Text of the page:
As with all the gaming PC builds we publish to help you in your research, our picks are based on a combination of extensive, objective research and analysis of the current market, blended with our own subjective opinion based on over a decade helping gamers make smarter purchase decisions.
But any recommendation we make is always backed by explanations of why they made the cut, estimated average FPS numbers of this build in a range of popular games based on studying multiple benchmark sources, and any relevant alternate component selections we think are also worth considering to help guide you in choosing the right parts for your particular wants and needs.
Despite the painstaking hours of research, meticulous review and benchmark analysis, and careful care put into all our custom PC build guides, always remember to do your own research to ensure you buy the right parts for your specific needs as everyone will have slightly different uses for their system.
Use these build guides as a roadmap to set your research off on the right foot, and we hope they come in handy, though if you find one to be exactly what you need you can rest assured they're a safe bet to get top quality and performance for your money. Let's get straight into the best $500 budget gaming computer build for Q3 2019 for smooth 1080p gaming over the next few years.
Got a question? Leave a comment below to get help.
Recommended $500 Gaming PC Build (Q3 2019)
|Graphics Card||PowerColor Red Dragon Radeon RX 570 4GB||PowerColor|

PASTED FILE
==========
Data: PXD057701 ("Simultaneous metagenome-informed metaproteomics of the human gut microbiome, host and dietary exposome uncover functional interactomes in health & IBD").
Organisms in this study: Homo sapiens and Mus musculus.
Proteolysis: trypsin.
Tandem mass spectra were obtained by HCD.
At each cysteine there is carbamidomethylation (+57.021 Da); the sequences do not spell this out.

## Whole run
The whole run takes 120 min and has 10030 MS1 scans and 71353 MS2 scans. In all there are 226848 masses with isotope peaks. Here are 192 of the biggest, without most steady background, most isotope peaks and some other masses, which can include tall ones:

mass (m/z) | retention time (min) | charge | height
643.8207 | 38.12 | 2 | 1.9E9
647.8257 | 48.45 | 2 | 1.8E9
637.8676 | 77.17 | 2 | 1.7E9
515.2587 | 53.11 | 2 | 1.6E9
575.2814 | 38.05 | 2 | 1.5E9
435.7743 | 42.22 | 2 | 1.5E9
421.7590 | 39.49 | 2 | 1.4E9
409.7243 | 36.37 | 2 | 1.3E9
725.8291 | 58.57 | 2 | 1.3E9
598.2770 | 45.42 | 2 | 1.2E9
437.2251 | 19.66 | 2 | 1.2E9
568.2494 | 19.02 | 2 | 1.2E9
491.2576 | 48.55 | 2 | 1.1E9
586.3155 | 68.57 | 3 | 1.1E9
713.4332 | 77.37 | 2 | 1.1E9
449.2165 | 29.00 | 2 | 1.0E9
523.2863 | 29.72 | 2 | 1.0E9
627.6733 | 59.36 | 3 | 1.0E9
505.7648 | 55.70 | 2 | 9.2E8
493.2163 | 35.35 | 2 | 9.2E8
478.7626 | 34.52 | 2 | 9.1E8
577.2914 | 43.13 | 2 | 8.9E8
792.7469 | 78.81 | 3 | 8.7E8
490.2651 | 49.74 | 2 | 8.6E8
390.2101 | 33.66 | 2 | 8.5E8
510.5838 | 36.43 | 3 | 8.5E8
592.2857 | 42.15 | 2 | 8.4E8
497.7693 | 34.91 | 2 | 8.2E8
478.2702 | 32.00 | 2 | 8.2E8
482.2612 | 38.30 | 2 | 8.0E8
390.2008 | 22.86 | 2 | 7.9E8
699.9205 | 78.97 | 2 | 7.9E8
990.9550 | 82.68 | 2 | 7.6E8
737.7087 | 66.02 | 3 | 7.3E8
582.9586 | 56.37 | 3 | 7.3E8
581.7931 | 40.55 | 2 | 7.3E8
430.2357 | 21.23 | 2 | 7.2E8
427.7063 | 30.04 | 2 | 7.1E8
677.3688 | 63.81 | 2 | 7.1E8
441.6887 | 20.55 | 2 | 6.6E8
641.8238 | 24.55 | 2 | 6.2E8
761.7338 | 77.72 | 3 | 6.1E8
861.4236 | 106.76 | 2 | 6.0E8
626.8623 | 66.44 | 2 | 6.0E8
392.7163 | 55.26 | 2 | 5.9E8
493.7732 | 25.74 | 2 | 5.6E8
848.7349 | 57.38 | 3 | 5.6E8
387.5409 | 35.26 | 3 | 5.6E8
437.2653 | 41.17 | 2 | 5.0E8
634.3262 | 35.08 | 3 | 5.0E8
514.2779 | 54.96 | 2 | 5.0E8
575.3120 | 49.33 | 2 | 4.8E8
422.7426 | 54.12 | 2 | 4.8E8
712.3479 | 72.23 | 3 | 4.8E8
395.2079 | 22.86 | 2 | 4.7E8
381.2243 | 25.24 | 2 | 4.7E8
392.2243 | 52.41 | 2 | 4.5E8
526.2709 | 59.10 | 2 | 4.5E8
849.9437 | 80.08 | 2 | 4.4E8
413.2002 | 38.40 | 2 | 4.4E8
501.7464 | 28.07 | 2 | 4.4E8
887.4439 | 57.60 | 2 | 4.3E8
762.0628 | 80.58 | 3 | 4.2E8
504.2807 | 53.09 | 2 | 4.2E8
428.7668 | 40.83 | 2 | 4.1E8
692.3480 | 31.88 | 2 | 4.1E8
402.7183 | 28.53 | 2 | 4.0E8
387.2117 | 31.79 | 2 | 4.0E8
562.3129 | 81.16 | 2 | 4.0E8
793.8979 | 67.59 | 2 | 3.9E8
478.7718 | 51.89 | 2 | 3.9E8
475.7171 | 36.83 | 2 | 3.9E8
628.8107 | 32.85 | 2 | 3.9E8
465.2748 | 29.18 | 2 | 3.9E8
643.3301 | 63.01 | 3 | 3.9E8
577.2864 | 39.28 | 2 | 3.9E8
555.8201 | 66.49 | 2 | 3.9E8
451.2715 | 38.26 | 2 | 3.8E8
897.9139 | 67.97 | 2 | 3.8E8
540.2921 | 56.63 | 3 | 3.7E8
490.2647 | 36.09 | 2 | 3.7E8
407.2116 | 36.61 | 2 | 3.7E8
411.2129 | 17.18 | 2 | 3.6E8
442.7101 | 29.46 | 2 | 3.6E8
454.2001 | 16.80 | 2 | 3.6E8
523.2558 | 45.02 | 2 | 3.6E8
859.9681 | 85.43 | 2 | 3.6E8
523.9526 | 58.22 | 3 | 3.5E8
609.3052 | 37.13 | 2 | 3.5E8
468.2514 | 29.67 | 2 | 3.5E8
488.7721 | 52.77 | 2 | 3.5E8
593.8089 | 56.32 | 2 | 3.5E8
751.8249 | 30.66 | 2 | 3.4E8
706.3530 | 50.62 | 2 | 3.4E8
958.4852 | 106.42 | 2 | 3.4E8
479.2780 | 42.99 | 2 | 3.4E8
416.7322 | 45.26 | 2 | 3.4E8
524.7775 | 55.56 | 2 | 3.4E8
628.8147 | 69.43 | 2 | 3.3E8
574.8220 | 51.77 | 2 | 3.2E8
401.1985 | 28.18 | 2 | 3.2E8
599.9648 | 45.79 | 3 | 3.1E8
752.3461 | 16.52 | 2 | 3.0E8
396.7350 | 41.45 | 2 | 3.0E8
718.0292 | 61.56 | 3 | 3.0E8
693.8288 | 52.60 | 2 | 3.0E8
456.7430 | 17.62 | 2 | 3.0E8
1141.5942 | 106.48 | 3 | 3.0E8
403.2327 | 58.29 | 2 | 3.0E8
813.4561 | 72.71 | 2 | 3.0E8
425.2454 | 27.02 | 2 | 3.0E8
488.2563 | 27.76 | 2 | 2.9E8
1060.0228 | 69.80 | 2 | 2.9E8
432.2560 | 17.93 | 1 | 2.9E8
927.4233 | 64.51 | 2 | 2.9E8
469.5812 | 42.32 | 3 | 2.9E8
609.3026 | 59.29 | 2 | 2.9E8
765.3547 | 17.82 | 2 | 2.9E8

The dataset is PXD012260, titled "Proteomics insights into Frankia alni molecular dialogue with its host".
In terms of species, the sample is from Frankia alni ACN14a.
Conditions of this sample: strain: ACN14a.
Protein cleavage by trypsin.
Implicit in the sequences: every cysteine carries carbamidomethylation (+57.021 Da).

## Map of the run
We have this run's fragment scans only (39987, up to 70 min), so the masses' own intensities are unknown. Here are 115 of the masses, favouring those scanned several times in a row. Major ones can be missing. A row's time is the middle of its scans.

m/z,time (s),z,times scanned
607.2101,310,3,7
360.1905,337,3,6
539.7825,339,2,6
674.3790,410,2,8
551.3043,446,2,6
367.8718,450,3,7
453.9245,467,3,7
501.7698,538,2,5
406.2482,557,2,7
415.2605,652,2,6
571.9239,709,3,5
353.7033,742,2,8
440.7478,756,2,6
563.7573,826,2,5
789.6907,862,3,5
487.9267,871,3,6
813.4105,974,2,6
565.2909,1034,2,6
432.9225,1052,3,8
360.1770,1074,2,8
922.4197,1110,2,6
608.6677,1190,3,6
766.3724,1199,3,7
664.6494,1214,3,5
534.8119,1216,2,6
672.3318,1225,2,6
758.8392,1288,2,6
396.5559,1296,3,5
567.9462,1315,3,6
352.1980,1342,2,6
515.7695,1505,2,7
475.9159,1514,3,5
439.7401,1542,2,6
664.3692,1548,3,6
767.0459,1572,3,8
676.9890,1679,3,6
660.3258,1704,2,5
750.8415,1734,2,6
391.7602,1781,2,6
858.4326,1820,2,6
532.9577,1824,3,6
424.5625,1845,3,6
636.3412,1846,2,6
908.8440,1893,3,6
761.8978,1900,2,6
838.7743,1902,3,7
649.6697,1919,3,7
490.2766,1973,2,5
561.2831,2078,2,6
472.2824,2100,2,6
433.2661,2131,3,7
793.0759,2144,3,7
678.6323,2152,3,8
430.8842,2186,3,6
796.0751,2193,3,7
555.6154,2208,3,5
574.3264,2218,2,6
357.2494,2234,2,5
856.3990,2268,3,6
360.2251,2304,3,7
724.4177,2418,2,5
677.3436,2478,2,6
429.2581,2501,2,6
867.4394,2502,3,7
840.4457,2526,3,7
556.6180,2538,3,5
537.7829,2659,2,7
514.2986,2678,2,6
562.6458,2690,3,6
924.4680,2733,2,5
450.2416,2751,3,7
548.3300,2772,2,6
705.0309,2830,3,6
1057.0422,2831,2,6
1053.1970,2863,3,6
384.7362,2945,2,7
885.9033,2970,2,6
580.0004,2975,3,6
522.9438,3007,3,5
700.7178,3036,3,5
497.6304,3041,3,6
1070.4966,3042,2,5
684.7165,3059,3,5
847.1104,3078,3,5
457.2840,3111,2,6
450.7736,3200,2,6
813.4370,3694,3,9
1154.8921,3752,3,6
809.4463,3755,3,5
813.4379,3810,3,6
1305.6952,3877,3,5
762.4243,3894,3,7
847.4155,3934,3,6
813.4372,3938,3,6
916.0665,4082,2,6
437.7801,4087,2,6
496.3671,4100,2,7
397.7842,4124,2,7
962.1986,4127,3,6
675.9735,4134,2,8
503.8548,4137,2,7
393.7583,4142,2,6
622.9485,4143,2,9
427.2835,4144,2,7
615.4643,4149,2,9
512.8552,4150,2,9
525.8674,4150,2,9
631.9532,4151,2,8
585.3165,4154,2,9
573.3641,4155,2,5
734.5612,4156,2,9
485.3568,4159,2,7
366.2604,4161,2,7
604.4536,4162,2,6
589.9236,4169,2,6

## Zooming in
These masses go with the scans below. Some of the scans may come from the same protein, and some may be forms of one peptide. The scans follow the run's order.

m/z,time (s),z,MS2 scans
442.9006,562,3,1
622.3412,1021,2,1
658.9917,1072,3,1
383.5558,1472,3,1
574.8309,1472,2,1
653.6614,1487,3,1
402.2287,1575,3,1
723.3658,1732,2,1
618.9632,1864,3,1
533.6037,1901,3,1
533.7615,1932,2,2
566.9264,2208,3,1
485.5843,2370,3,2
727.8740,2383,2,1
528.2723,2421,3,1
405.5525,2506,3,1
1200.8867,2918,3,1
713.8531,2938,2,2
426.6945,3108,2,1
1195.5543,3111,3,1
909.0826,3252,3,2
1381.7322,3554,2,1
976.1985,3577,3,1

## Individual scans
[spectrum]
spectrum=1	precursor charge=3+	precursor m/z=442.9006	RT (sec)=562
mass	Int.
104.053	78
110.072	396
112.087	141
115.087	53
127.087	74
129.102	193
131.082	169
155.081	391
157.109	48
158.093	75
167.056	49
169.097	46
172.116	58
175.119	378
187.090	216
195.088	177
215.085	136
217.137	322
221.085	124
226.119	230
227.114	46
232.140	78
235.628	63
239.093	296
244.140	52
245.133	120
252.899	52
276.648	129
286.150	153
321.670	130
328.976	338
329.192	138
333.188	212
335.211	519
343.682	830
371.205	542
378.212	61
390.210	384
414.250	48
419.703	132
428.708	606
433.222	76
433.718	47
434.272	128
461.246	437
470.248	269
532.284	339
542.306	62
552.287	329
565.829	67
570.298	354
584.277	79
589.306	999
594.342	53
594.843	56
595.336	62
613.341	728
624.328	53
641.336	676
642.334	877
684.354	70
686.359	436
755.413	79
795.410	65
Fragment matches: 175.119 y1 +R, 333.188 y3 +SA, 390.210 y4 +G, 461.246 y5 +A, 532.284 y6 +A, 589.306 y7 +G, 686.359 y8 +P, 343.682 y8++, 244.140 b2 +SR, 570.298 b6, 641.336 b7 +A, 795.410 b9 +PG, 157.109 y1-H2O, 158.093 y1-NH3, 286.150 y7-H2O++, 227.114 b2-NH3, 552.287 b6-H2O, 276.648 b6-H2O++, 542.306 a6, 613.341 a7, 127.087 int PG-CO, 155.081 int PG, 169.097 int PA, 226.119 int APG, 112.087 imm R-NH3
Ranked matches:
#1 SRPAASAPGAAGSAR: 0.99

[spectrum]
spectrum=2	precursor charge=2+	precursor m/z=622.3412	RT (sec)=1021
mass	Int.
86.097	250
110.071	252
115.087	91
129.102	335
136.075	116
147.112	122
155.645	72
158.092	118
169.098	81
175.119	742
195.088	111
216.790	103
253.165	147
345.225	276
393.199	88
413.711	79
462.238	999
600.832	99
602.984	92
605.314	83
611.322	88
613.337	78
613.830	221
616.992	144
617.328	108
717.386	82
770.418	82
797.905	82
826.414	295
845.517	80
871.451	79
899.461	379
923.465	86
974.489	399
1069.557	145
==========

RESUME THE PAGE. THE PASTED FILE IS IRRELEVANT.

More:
|CPU||AMD Ryzen 3 1200 (Quad Core, 3.4GHz, Unlocked)||AMD|
|CPU Cooler||Wraith Stealth Cooler (comes with Ryzen 3 1200)||-|
|Motherboard||MSI Performance B450 AM4 Gaming Plus (ATX, 4 DDR4 Slots)||MSI|
|RAM||Kingston HyperX Fury 8GB (2x4GB, 2666MHz, DDR4)||Kingston|
|Hard Drive||Western Digital Blue 1TB (7200 RPM, 64MB Cache)||WD|
|Power Supply||EVGA 500 BT (80+ Bronze, Non Modular)||EVGA|
|Case||Corsair Carbide 100R (Mid Tower, USB 3.0)||Corsair|
|Case Fans||Corsair Air Series AF120 Red 120mm (Twin Pack)||Corsair|
(Adds All Parts to Cart on Amazon)
Notable Build Features
|Estimated Wattage||~ 250W|
|RAM Slots||4 (2 slots free)|
|Max RAM Support||64GB|
|CPU Architecture||Ryzen Gen 1 ("Summit Ridge")|
|Built-in WiFi?||No (buy internal or external WiFi adapter)|
|Hard Drives Supported||6x SATA Drives, 1x m.2 SSD|
|VR-Ready?||Only Just (entry-level VR performance)|
|Front Panel USB Ports||2 x USB 3.0|
|Optical Drive Support?||Yes (2 x 5.25" Drive Bays)|
|Case Fan Options||Supports Upto 5 Fans.
Front: 2 x 120mm/140mm.
Top: 2 x 120mm
Rear: 1 x 120mm (included)
|Maximum CPU Cooler Height||150mm|
|Maximum Video Card Length||414mm (Top PCIe Slot)|
|AMD CrossFire Support||Yes|
|NVidia SLI Support||No|
Let's look at what the $500 budget build can do for you in some of the latest games in full HD resolution (1080p). As the numbers show below, you'll get very good performance in general including a flawlessly smooth 60FPS on high settings in many games. For less demanding games like Counter Strike Global Offensive, this budget rig is more than enough to play on a lighting-fast 144Hz gaming monitor (which is ideal for fast-paced FPS games like that). You could also easily play nicely on a 144Hz screen with Overwatch and Dota 2 (and easily League of Legends):